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Using song and music as an energiser at a congress

During the MOVE Congress 2014, we made music! The congress participants were surprised in a good way with regular pauses for movement and music during the sessions. Congress convenor Sean Blair, from ProMeet, and Tom Currie and Howie Saunders from AudioFuel, share their experiences in organising this energising initiative and tell how they helped the audience find their rhythm and create their own song.

Sean BlairSean Blair – ProMeet, UK

In early 2014 I was asked by ISCA to suggest inspiring new ways to begin the ‘MOVE Congress’, an annual three-day conference for about 300 people from all over the world.

I suggested using song as a way to get all 300 people immediately working together with the hope that in asking people to sing (participants would not be expecting this request!), it would also tell participants that this is not a traditional congress where they get spoken at for 3 days, but a congress that invited their heartfelt participation right from the start, giving them permission to think, work and act in new ways.

Having worked in a music business, AudioFuel, for 5 years, I knew a talented composer in Howie Saunders, and my closest friend Tom Currie is an accomplished conductor and composer. My experience of making music to help people exercise also suggested that if properly planned we might be able to deliver three interactive singing ‘energisers’ (one on each day of the congress), but also make a final mixed and mastered track that featured participants singing and would become the anthem on the congress.

ISCA was brave in accepting this suggestion and Tom and Howie took on a challenge that was way more challenging than any of us had imagined.

Tom expertly drew 300 people into the unexpected process on the first day, with some simple warm up exercises, (see attached video) and delegates looked pleased with themselves after the opening evening session. (After the welcome drinks reception, as I walked back to the hotel, it was pleasing to hear delegates singing “NowWeMOVE’ as they walked home…!) On each of the next 2 days in two 15 minute sessions the participants sang different parts.

The recordings we made were added into the final mix and the MOVE Congress closed with a video set the the music Tom and Howie had written, featuring singing from the delegates.

It was an unusual and unexpected way to energise 300 people, but one I’d be keen to further explore.

You can listen and download the song here.

Tom Currie –AudioFuel

When we first discussed the idea of movement and singing energizer sessions at the MOVE congress I felt instinctively that it would fit well for the delegates and be a natural extension to the theme of the event. What I didn’t know was how the delegates would sound and, as we were planning to record them to create the souvenir of the project, that was a risk. At the first session I was very impressed by their enthusiasm and luckily their voices! The group was musical and we just had to capture their performance to use in the composition. In conversations with delegates across the three days I also got a strong sense of what an important role music played in their lives and work.

It was really fun leading the sessions and after the playback of the final piece I was proud of what had been accomplished through the project and grateful for the great support of everyone involved. As I flew back to London that night my mind was buzzing with ideas on how to build on the creative process, explore other themes, involve delegates in the composition and create a more ambitious end product. I do hope we get to work together again!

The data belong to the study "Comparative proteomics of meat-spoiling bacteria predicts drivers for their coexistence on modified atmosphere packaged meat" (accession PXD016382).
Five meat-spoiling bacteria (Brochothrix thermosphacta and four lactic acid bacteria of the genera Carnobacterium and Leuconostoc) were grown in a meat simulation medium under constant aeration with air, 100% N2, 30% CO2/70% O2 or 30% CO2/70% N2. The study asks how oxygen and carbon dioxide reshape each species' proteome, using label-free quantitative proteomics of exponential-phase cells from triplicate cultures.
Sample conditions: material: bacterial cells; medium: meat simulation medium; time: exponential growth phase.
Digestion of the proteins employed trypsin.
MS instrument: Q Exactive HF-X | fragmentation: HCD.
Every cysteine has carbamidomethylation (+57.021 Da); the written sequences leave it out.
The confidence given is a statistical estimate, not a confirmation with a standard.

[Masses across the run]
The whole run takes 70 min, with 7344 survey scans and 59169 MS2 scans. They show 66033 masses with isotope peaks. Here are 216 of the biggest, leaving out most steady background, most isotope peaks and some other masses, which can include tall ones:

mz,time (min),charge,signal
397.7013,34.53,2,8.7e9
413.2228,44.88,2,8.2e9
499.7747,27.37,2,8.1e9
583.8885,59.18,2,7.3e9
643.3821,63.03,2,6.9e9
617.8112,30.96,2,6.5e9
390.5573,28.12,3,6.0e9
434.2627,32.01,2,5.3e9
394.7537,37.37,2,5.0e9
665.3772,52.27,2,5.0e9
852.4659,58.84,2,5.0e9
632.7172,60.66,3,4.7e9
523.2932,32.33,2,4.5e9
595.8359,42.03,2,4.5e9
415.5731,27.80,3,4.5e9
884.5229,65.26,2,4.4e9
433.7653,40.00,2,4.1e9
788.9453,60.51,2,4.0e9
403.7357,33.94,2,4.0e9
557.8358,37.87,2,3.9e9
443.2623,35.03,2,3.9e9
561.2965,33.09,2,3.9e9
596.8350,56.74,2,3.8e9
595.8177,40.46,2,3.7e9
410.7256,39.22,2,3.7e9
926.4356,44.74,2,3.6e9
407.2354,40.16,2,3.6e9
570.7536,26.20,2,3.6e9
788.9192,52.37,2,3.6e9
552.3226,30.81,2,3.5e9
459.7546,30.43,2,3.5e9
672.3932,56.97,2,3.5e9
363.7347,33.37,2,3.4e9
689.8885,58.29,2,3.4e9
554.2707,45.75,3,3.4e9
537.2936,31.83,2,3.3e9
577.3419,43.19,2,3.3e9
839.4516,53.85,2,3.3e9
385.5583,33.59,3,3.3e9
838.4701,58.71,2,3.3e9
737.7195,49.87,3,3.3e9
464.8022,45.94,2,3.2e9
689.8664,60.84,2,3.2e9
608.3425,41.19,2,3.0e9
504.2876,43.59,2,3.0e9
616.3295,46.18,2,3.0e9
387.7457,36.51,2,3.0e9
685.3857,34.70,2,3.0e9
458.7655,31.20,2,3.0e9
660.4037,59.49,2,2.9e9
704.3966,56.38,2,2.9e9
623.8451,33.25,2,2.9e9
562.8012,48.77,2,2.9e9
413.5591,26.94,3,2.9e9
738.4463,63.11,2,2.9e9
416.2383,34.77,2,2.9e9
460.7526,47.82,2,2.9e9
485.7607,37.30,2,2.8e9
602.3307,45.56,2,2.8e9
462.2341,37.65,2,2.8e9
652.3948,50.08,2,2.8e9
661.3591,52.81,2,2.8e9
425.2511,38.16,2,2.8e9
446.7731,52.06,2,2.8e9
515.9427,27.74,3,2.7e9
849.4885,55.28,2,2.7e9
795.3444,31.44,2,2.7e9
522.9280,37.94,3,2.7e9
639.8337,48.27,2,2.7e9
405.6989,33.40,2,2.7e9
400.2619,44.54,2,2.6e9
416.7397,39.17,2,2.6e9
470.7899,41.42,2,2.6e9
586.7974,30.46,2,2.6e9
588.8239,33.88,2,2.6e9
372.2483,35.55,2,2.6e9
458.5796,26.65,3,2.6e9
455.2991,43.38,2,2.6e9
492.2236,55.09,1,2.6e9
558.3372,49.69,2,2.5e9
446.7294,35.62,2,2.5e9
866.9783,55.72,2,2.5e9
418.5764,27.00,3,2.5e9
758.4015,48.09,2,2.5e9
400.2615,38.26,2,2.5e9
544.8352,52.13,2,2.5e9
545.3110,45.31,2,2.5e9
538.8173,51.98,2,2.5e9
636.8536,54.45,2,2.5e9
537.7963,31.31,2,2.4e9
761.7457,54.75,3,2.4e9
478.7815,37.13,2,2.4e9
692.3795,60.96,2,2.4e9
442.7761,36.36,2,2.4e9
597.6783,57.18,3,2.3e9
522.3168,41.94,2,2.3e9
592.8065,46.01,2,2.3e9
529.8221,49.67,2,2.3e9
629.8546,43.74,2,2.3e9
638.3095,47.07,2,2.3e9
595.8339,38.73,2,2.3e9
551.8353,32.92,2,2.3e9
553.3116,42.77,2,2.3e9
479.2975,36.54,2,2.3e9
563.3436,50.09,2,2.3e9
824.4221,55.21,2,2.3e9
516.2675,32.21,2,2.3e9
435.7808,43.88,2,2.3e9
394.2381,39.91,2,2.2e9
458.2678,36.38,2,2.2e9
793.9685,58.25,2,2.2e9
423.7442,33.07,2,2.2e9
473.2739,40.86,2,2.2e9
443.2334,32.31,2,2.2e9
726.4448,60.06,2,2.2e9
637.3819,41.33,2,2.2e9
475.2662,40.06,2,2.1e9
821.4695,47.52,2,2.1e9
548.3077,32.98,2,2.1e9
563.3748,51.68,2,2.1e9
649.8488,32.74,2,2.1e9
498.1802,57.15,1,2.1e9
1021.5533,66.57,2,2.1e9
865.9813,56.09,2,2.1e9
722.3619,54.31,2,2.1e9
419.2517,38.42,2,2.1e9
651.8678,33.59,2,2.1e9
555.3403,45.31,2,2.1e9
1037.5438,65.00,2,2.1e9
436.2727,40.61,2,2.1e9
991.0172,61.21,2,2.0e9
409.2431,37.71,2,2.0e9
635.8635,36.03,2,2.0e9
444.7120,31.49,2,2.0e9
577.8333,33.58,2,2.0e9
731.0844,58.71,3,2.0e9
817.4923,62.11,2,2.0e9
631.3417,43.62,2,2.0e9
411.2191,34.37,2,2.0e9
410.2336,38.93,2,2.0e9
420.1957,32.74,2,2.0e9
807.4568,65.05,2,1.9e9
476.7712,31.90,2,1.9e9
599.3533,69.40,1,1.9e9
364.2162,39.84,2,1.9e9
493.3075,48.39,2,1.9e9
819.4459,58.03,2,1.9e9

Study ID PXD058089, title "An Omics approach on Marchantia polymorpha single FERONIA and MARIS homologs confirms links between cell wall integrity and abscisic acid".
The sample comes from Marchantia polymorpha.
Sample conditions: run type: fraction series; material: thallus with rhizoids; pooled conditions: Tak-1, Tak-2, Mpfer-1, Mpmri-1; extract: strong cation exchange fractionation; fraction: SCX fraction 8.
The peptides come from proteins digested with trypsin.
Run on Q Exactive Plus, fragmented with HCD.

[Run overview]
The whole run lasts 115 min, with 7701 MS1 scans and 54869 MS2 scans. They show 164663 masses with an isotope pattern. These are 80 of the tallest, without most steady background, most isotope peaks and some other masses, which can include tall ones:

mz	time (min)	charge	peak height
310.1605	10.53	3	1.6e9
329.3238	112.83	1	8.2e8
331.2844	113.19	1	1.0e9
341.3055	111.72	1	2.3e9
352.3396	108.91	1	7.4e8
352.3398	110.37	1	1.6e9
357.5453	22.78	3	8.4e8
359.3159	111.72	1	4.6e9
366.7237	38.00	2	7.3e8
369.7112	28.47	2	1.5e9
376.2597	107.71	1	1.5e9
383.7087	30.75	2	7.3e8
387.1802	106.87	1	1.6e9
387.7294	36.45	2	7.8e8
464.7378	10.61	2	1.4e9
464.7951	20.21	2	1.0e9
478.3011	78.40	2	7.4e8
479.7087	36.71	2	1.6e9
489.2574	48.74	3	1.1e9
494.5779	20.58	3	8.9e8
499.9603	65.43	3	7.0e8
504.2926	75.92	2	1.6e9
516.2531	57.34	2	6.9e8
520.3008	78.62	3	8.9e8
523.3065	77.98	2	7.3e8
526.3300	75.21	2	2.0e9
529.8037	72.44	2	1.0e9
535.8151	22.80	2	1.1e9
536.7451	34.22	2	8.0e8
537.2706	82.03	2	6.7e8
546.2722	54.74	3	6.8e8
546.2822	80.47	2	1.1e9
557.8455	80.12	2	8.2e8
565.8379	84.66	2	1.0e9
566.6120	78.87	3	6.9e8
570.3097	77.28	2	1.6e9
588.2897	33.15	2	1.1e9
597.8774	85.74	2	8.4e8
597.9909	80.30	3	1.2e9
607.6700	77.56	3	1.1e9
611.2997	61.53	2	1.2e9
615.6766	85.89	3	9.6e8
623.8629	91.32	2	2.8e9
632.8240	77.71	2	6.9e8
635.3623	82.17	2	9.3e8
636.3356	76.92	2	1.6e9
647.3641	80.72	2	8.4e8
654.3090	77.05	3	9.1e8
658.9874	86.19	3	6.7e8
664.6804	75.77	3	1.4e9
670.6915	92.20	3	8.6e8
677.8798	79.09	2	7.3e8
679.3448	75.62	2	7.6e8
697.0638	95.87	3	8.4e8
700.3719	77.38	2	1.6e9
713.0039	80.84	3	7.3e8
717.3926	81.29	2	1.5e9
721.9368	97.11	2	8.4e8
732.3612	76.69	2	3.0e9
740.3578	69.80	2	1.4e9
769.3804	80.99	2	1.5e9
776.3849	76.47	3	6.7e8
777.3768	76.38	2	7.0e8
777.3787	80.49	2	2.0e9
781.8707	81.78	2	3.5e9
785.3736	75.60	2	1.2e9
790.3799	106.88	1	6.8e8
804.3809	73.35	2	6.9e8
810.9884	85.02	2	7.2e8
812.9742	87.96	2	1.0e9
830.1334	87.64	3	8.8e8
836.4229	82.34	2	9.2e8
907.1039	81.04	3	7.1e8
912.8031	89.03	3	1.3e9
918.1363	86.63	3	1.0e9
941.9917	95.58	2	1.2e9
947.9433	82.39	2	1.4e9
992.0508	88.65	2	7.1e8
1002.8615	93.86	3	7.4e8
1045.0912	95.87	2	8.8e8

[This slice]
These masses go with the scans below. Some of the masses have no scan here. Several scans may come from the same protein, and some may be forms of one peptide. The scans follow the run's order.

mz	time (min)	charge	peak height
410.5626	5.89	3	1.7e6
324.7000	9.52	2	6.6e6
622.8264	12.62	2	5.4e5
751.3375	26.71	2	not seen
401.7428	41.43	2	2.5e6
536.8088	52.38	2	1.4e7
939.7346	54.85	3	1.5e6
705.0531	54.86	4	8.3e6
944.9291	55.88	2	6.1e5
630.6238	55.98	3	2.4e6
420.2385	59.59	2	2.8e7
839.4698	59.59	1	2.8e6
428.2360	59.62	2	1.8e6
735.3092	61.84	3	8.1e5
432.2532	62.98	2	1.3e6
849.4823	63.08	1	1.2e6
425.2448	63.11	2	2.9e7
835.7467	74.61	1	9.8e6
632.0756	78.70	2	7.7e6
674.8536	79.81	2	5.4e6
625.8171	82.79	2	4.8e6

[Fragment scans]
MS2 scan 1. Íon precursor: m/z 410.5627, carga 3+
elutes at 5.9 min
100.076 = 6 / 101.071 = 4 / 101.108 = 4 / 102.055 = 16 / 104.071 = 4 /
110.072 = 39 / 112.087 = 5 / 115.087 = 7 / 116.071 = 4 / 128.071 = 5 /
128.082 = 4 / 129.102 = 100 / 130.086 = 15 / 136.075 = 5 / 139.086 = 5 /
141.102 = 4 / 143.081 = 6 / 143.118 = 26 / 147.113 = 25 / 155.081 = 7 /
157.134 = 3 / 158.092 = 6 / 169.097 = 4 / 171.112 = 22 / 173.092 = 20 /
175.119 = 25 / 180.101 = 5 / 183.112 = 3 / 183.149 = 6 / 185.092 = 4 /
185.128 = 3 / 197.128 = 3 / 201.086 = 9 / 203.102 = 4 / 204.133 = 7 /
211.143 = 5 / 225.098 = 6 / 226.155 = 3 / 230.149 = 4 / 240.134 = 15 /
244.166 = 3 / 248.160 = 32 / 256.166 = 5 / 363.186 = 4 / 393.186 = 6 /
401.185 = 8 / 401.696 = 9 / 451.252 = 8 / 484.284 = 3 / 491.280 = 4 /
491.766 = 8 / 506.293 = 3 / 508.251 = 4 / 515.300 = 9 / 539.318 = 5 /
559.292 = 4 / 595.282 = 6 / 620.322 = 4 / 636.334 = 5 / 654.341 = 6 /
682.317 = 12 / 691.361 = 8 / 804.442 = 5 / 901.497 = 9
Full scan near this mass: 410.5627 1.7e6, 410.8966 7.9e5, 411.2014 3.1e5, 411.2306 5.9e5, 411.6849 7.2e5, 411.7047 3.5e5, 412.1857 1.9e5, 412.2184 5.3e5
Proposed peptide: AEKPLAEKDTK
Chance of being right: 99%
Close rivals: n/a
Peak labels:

IMG_9671Howie Saunders – AudioFuel

When the invitation came from the organisers of the Move Congress 2014 in Rome for Tom Currie and me to contribute to the event, the challenge was to combine our individual knowledge and strengths to create something completely new. Our aim was to act as “ice breakers”, to use the universal language of music and song to unite and energise people, and to use music as a source of motivation for movement.

Our secondary aim was to record the performances as we went along, and to use the elements to make an original song that captured the spirit of the Congress. Our hope was that we would have a unique souvenir of the event, featuring contributions made by all those present, singing and moving as one. If successful, we might leave with something permanent to keep and share with others, that would serve to relight memories of what happened and to help extend the life of the congress beyond its’ three days duration.

Attempting anything new and ambitious comes with risk attached, so Tom and I had much to learn and adapt to as the Congress unfolded. In truth, such was the warmth and enthusiasm of the people attending the Congress, that very little “ice breaking” was required. Each energiser session offered something different from the other, with the audience responding to Tom’s direction, until after the third session on the final day, when we felt we had recorded enough material to complete composing the song.

We had five frantic hours to finish the job, with seconds to spare as the Congress was coming to a close, we presented the movie and the anthem of the Move Congress 2014 and, IT WORKED! The song was then played a second time, with everyone in the room singing, dancing and throwing balls at each other! It was a fantastic ending to what had been an exceptional week.

Speaking more generally, during my time in Rome, it really struck me the power that a congress can have. That is, when people from different backgrounds come together and unite under one message, with the courage to share innovations and open up to new ideas, fuelled by a collective will for progression and change.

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